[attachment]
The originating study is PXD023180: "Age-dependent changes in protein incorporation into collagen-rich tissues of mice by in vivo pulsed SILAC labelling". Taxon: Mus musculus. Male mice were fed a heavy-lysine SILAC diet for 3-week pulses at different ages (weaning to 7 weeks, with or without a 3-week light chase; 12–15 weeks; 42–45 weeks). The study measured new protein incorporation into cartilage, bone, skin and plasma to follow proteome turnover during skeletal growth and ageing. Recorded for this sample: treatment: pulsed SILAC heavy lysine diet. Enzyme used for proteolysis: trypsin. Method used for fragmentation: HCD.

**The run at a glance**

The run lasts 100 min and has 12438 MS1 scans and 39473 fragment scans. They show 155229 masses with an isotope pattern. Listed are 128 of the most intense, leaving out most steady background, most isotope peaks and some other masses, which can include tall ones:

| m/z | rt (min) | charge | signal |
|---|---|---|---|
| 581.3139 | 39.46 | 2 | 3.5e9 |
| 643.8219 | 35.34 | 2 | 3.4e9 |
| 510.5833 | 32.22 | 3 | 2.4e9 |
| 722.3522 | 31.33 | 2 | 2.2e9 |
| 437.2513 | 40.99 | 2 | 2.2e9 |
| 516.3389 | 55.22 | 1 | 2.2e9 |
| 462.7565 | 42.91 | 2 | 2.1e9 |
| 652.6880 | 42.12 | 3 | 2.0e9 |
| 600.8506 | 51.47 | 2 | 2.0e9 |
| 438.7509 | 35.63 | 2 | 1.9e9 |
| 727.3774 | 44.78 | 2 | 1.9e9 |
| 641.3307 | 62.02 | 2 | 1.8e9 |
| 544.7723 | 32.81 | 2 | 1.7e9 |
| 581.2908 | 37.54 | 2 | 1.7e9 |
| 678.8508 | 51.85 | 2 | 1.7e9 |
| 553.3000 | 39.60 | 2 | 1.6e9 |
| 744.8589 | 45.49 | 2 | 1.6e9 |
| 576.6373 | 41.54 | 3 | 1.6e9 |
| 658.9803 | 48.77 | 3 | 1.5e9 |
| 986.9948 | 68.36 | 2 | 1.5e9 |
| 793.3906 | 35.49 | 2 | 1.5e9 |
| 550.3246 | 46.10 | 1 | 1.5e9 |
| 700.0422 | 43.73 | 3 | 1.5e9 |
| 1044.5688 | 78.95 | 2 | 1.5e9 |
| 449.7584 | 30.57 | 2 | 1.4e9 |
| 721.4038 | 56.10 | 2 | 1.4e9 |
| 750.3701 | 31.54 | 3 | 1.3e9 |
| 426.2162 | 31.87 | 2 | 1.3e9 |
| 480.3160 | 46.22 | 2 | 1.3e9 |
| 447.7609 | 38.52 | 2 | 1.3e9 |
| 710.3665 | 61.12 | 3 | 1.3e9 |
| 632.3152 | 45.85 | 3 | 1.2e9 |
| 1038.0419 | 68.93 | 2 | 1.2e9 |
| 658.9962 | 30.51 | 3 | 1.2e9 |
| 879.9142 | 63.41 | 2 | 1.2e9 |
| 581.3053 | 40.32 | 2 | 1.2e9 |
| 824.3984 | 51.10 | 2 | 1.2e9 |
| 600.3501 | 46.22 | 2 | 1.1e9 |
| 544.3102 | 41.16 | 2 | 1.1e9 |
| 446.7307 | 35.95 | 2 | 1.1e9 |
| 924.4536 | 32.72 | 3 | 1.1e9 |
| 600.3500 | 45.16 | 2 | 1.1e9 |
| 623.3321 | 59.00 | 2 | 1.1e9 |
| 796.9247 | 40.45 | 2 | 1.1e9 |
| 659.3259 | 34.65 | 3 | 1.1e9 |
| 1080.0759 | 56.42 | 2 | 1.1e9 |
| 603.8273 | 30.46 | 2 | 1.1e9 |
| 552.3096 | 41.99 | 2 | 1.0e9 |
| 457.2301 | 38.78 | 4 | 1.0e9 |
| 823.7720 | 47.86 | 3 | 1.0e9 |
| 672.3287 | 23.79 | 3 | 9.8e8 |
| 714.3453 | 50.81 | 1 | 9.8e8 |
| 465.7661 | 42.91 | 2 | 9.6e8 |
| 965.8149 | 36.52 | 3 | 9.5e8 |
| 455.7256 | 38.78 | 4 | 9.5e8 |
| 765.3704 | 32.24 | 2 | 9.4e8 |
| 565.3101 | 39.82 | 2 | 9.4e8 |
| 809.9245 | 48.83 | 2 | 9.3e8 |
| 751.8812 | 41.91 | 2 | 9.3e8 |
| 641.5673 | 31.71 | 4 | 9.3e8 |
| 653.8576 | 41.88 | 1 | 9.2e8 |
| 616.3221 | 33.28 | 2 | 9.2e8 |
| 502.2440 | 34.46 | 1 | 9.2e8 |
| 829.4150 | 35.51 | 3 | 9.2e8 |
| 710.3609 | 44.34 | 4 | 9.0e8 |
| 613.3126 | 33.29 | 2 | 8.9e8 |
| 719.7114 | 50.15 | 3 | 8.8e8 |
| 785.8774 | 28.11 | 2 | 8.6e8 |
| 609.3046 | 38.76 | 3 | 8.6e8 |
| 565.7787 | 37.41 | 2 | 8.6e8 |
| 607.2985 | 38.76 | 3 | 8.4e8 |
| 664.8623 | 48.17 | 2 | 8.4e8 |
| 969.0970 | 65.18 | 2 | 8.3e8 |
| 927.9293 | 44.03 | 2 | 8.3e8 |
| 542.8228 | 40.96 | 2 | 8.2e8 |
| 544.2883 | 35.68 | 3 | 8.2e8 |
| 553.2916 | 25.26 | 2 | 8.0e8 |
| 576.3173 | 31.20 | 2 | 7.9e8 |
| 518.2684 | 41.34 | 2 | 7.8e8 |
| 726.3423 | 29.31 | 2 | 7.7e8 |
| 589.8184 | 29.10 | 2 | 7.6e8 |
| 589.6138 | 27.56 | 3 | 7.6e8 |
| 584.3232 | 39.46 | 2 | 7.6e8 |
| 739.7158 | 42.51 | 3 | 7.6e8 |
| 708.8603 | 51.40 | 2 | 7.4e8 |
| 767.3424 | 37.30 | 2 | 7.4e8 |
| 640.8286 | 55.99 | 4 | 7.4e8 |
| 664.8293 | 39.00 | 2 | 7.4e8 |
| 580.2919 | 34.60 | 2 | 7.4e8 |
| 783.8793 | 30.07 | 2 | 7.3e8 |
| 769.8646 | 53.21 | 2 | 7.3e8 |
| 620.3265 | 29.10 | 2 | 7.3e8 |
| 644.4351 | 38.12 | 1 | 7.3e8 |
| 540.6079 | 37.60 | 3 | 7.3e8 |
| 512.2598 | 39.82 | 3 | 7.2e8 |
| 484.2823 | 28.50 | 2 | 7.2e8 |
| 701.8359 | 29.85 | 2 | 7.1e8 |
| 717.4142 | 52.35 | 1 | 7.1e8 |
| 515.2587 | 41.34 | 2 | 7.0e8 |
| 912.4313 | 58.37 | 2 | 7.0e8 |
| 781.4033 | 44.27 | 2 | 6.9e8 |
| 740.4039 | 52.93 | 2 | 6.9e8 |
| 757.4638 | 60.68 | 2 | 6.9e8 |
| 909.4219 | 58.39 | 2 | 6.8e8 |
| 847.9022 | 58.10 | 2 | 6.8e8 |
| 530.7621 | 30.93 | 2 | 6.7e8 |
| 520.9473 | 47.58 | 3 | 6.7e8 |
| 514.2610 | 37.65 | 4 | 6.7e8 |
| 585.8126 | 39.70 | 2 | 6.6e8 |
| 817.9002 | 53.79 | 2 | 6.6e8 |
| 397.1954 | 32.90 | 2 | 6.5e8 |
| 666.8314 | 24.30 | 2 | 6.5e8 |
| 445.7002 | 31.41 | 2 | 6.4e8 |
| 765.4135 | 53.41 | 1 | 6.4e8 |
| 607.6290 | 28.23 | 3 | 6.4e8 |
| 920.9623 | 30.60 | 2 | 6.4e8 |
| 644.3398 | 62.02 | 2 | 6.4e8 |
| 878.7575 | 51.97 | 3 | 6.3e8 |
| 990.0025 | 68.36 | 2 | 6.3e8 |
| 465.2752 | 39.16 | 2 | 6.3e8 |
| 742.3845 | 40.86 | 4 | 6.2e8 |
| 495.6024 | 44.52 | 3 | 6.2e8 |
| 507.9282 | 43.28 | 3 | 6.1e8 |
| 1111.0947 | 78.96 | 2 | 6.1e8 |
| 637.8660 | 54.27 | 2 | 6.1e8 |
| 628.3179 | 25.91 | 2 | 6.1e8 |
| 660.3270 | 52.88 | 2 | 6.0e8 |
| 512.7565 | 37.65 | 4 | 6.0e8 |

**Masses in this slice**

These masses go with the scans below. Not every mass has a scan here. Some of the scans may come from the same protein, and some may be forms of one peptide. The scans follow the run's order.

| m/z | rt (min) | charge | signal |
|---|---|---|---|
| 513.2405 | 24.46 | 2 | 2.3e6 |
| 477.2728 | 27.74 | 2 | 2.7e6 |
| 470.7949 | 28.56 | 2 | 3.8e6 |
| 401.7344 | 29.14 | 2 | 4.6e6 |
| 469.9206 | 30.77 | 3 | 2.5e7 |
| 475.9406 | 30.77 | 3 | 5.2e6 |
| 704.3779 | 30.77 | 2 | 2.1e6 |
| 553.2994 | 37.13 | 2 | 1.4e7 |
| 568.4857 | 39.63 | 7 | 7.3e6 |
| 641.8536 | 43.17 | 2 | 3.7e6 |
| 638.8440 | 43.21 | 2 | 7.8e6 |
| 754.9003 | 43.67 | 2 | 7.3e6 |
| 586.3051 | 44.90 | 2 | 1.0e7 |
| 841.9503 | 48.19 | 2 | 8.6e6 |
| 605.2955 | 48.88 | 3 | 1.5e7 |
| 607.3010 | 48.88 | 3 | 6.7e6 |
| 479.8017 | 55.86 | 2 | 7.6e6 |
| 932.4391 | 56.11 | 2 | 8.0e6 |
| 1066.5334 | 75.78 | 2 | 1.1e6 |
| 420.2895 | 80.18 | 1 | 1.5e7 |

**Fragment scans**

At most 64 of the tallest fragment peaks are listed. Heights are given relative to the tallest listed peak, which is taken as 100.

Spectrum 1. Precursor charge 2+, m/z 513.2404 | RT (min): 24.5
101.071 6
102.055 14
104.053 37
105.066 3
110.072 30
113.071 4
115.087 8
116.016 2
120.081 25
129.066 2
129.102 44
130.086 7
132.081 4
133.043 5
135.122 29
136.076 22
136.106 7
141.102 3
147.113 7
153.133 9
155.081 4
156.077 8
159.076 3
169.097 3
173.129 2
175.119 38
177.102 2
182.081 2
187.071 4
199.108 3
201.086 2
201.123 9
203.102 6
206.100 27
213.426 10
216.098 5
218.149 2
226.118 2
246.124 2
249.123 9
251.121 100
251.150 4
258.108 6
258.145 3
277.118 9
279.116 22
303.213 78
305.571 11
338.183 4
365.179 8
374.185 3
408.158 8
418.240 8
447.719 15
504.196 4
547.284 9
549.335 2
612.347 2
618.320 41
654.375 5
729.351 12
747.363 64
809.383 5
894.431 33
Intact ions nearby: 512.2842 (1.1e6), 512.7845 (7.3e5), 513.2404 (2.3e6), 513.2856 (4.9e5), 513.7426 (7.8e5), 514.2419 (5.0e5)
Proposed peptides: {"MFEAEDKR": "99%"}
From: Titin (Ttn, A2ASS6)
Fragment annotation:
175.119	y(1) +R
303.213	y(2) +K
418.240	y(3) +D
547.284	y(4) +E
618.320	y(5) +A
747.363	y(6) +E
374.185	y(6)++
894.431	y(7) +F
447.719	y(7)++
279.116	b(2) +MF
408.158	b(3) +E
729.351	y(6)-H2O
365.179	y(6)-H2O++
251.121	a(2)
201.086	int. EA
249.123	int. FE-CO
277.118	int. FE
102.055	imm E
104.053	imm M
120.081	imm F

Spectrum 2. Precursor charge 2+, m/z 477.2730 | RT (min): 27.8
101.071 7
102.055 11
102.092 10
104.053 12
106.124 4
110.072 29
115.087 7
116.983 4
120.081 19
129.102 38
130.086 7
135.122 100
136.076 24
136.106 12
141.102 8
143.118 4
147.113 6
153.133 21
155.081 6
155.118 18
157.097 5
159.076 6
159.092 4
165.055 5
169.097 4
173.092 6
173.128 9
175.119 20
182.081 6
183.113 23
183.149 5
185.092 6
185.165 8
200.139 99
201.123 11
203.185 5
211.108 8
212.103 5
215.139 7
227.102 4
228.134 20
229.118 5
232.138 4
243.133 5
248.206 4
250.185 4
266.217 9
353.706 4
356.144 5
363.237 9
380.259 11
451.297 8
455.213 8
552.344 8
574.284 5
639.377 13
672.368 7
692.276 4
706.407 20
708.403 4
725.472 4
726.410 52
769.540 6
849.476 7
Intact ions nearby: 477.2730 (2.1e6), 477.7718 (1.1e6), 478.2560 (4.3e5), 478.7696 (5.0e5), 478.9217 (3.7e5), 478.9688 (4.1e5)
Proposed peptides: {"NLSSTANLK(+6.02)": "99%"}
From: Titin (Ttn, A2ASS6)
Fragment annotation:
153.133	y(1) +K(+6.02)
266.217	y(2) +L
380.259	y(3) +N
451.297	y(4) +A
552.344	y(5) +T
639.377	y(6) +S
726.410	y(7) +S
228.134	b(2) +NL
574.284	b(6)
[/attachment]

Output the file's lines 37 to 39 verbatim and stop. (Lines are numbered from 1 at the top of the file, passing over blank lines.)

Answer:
| 632.3152 | 45.85 | 3 | 1.2e9 |
| 1038.0419 | 68.93 | 2 | 1.2e9 |
| 658.9962 | 30.51 | 3 | 1.2e9 |